Dealmakers of the Week: Proskauer's Fass and Lichtenfeld
Peter Fass, 76, and Steven Lichtenfeld, 56, coheads of Proskauer Rose's real estate capital markets group.
American Realty Capital Properties, a real estate investment trust (REIT) that has its headquarters in New York and is incorporated in Maryland.
American Realty has agreed to acquire Phoenix-based rival Cole Real Estate Investments in a cash and stock deal worth $11.2 billion, including assumed debt.
Under the terms of the deal, which was announced Wednesday, American Realty will pay Cole shareholders either 1.0929 of its own shares or $13.82 in cash for each Cole share. The stock offer values each Cole share at $14.59—a 13.8 percent premium, based on both companies' Tuesday closing prices. The deal is expected to close in the first half of 2014, pending the approval of regulators and both companies' shareholders. The board of American Realty Capital Trust IV (ARCT IV), a related company that American Realty bought for roughly $3.1 billion in July, has also given its approval to the deal as a condition of the agreement.
As The Am Law Daily previously reported, Cole received legal advice from attorneys at Wachtell, Lipton, Rosen & Katz as well as Morris, Manning & Martin and Venable. Sullivan & Cromwell advised Cole founder and chairman Christopher Cole and Weil, Gotshal & Manges represented ARCT IV.
THE BIG PICTURE
The deal caps an eventful year for both REITs that included a previous, unsuccessful attempt by American Realty to take over Cole.
In March, American Realty approached Cole with an unsolicited takeover bid worth a total of $9 billion, including debt. Cole rebuffed the offer, opting instead to continue with its planned purchase of its own external manager, Cole Holdings Corporation, from Christopher Cole for roughly $127 million. American Realty withdrew its offer in April, which paved the way for Cole to proceed with plans for a public offering in June.
Meanwhile, American Realty bounced back from Cole's initial rejection by carrying out a string of transactions, including the $2.2 billion purchase of rival REIT CapLease in a deal worth $2.2 billion. Over the summer, the company also completed a $774 million agreement with GE Capital that saw American Realty acquire 447 properties leased mainly to restaurant chains such as Burger King, Denny's and Jack in the Box. And, in July, the company continued to add to its property portfolio by acquiring ARCT IV.
The deal finally struck by American Realty and Cole this week would create the country's largest REIT in the net lease sector—a company with an enterprise value of $21.5 billion and a combined portfolio that includes more than 3,700 properties. Most of the combined company's 600-plus properties are retail locations leased to major retailers such as Bed Bath & Beyond, FedEx and Walgreens.
American Realty's busy year has created a heavy workload for Proskauer, with the firm taking the reins for both of the company's Cole bids, as well as the acquisitions of ARCT IV, CapLease and the GE Capital properties, among other matters.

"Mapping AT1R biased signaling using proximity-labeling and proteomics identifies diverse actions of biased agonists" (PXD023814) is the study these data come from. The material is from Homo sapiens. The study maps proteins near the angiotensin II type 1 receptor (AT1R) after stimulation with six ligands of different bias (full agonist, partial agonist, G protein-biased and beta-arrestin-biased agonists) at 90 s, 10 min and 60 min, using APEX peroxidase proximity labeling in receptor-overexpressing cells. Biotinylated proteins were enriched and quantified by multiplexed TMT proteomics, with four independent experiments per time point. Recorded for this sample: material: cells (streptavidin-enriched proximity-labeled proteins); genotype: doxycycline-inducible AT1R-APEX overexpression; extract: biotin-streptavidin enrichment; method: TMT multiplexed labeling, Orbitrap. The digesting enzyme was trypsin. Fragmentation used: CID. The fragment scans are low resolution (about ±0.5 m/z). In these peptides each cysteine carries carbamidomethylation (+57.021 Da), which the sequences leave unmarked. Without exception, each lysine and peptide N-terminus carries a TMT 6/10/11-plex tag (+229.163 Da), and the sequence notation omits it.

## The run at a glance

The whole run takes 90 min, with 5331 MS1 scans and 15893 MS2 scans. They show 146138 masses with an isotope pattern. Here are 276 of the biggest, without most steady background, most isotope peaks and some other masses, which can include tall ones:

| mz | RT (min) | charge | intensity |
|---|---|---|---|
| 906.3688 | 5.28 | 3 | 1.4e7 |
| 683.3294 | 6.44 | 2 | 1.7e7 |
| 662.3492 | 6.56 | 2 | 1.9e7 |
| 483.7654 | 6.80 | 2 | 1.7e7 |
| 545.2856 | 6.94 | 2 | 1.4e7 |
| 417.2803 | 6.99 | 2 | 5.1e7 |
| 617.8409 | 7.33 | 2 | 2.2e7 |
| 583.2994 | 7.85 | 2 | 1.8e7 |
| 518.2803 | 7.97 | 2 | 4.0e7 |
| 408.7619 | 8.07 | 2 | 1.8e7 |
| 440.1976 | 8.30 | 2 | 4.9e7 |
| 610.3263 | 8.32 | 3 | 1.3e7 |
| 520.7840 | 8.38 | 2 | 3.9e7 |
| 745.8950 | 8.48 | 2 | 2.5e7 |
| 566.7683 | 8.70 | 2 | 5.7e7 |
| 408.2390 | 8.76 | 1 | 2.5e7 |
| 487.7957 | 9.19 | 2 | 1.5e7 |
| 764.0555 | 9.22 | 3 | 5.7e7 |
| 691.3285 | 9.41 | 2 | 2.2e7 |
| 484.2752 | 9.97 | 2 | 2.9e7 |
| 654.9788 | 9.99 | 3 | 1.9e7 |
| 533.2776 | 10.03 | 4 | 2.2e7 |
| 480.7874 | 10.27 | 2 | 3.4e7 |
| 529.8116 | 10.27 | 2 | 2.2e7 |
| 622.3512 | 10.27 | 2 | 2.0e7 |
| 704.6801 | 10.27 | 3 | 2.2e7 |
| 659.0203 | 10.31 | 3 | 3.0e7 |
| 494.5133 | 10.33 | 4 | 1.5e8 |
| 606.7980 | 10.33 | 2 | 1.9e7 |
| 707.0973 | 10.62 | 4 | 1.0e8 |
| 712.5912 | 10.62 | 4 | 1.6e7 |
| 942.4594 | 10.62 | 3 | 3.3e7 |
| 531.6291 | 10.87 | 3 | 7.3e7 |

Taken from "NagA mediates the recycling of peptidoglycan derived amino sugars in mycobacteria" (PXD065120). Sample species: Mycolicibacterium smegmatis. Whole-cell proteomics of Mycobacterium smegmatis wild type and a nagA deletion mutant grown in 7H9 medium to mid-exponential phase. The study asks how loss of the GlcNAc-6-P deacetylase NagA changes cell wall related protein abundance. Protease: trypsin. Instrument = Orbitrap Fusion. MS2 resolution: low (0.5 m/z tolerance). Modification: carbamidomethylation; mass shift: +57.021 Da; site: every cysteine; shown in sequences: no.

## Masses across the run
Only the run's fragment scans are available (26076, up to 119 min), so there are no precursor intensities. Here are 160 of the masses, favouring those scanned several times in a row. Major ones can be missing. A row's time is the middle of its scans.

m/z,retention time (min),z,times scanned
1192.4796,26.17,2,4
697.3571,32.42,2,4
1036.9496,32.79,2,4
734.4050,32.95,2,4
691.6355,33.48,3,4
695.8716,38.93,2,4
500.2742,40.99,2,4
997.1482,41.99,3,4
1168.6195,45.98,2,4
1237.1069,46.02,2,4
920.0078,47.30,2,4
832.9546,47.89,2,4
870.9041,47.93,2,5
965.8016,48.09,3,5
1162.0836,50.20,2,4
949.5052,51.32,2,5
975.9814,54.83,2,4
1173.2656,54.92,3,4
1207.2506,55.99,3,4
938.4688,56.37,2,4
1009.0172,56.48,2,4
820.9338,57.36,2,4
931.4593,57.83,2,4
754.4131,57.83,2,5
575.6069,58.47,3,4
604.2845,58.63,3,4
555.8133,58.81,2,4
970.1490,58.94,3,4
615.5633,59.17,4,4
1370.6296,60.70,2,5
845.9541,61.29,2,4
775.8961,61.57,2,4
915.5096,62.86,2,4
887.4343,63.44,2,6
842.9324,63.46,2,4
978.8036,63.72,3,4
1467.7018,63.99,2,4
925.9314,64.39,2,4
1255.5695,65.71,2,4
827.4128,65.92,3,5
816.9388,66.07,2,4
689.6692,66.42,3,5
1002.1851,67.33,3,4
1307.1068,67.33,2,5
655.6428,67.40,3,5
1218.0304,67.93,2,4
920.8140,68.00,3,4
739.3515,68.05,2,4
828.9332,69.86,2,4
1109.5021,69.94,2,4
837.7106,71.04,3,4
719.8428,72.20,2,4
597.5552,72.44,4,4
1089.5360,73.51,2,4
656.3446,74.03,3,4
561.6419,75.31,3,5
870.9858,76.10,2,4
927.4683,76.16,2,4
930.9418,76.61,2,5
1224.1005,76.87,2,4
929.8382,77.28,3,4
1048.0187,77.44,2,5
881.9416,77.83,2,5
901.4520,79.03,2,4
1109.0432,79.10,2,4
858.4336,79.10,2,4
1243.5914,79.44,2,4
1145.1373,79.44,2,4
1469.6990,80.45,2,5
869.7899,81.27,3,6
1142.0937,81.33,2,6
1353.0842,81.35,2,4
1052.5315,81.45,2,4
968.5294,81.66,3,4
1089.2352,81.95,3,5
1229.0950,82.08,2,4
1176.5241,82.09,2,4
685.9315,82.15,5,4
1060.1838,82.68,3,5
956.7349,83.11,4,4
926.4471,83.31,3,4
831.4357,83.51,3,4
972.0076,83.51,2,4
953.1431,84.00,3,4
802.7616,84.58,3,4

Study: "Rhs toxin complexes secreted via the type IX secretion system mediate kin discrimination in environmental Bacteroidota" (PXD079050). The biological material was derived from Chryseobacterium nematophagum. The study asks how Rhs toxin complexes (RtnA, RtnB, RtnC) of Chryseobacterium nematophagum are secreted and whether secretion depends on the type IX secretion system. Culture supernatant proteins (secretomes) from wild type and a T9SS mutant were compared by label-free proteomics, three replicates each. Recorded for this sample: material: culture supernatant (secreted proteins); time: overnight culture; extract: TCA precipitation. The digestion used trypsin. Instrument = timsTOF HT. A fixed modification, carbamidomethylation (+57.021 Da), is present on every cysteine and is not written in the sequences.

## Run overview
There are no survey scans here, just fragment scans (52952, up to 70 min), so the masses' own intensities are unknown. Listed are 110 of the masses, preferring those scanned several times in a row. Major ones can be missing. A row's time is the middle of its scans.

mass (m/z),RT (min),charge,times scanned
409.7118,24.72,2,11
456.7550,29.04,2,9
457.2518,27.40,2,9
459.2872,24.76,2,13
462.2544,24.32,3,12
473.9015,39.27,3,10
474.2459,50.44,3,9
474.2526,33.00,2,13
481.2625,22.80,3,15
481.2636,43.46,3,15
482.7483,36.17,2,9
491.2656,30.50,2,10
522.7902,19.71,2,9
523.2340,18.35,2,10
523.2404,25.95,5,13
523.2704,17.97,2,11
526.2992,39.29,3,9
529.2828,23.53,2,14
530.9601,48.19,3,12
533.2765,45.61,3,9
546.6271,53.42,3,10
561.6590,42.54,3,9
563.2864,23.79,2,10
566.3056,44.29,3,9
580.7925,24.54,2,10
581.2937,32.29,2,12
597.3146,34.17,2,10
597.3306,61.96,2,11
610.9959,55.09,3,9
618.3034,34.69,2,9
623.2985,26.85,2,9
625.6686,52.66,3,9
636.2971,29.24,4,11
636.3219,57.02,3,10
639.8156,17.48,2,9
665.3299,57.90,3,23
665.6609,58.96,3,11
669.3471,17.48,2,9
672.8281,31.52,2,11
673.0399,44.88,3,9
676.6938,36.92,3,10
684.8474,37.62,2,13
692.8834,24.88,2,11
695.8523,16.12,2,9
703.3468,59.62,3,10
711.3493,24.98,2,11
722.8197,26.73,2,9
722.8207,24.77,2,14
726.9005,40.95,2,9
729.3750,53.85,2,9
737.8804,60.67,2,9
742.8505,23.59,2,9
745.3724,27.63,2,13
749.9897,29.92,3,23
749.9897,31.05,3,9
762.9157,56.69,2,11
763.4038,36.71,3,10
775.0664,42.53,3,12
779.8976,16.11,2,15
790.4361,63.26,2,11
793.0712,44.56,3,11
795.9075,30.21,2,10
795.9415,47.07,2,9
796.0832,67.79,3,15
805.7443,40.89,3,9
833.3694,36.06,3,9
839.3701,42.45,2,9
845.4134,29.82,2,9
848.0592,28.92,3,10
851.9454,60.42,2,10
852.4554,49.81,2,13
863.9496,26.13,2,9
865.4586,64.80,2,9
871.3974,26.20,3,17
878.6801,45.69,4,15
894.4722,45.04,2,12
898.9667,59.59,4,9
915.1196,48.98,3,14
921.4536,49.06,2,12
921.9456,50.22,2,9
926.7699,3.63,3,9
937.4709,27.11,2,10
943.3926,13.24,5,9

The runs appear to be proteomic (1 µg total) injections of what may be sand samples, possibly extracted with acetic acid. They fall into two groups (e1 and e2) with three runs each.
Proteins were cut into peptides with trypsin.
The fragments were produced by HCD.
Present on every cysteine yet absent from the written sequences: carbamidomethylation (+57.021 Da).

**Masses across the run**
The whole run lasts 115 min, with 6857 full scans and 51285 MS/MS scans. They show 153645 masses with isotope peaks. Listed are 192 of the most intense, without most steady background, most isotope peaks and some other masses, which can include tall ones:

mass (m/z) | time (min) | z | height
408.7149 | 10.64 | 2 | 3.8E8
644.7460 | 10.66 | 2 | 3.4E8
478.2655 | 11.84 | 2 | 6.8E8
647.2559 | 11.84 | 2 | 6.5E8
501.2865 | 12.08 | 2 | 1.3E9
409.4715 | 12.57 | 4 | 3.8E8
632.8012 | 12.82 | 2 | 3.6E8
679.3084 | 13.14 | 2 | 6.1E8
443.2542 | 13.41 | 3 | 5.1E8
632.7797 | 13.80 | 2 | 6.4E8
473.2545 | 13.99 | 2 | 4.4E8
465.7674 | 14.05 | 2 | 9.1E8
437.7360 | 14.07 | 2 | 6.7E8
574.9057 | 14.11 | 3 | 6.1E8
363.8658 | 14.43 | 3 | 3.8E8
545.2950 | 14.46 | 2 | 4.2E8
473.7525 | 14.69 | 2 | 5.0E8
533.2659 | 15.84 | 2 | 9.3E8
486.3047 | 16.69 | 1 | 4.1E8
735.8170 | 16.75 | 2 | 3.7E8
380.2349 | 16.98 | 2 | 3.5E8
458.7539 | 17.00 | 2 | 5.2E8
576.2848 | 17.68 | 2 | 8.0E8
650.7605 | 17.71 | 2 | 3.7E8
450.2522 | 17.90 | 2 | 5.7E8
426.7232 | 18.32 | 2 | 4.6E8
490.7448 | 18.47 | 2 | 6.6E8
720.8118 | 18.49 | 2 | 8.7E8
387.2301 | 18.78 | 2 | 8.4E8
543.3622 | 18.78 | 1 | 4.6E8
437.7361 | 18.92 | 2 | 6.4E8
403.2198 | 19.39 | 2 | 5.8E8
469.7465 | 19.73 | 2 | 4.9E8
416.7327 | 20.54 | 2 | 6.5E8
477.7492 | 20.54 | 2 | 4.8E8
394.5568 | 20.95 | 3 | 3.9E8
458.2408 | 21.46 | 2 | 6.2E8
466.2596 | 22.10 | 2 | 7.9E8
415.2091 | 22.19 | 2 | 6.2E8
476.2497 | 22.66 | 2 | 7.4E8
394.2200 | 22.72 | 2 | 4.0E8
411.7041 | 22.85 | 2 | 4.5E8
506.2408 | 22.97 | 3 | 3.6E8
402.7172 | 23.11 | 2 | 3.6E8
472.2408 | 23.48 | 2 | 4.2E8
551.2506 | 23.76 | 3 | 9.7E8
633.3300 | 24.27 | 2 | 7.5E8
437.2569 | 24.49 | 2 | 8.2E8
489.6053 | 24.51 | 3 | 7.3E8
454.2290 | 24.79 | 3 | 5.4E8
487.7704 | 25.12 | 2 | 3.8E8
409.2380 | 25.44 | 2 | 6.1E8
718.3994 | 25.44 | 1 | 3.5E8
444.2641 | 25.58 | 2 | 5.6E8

Fass says the firm has been representing the American Realty family of REITS since 2008, when the company first entered the nontraded REIT sector, and has worked on nearly all of American Realty's public, nontraded transactions since then. Proskauer also advised on the formation of American Realty Capital Properties via its 2011 initial public offering, which raised $70 million. Just a little over two years after the REIT's formation, American Realty is poised to be an industry leader with an enterprise value of more than $21 billion. "It's quite a ride we've had," says Fass.
In the months following Cole's rejection of American Realty's initial bid, Fass says he was never privy to whether the latter intended to return with a follow-up offer—despite staying in constant contact with the client as a result of the onslaught of transactional work.
That said, Fass admits he couldn't help but note Cole's own transactional developments and their impact on the company's value: "I followed what the price of [Cole's] stock was. I knew we offered $13.59 [in March] and it hadn't gotten there yet, but that's the market."
By the time American Realty finally called Proskauer to say it was ready to make another run at Cole, both companies had undergone dramatic changes. Because of the secrecy that typically surround any major transaction—especially considering the two companies' recent history—time was of the essence when it came to putting the deal together. "The turnaround came very quickly," Fass says. "We weren't working on it for a very long time. From start to finish, I guess we did it in about three weeks, the whole thing."
Though the Proskauer team had started down the road toward an American Realty-Cole tie-up earlier in the year, Fass says in no way was the firm able to just pick up where it left off in April. Because the previous takeover bid never got much further than the original unsolicited offer, the firm's work had not really progressed past the early-stage public filings required for that initial proposal.
Meanwhile, in addition to the obvious changes to the deal value, and to the two companies themselves, the structure of American Realty's updated offer was also different. The current agreement offers a higher proportion of stock to cash than the initial proposal did. The difference, Fass says, is that the deal now offers a greater tax break for those Cole shareholders who decide to accept stock in the combined company rather than a cash buyout.
Says Fass: "It was pretty much [a matter of] trying to do it tax-free for those stockholders who wanted to stay around."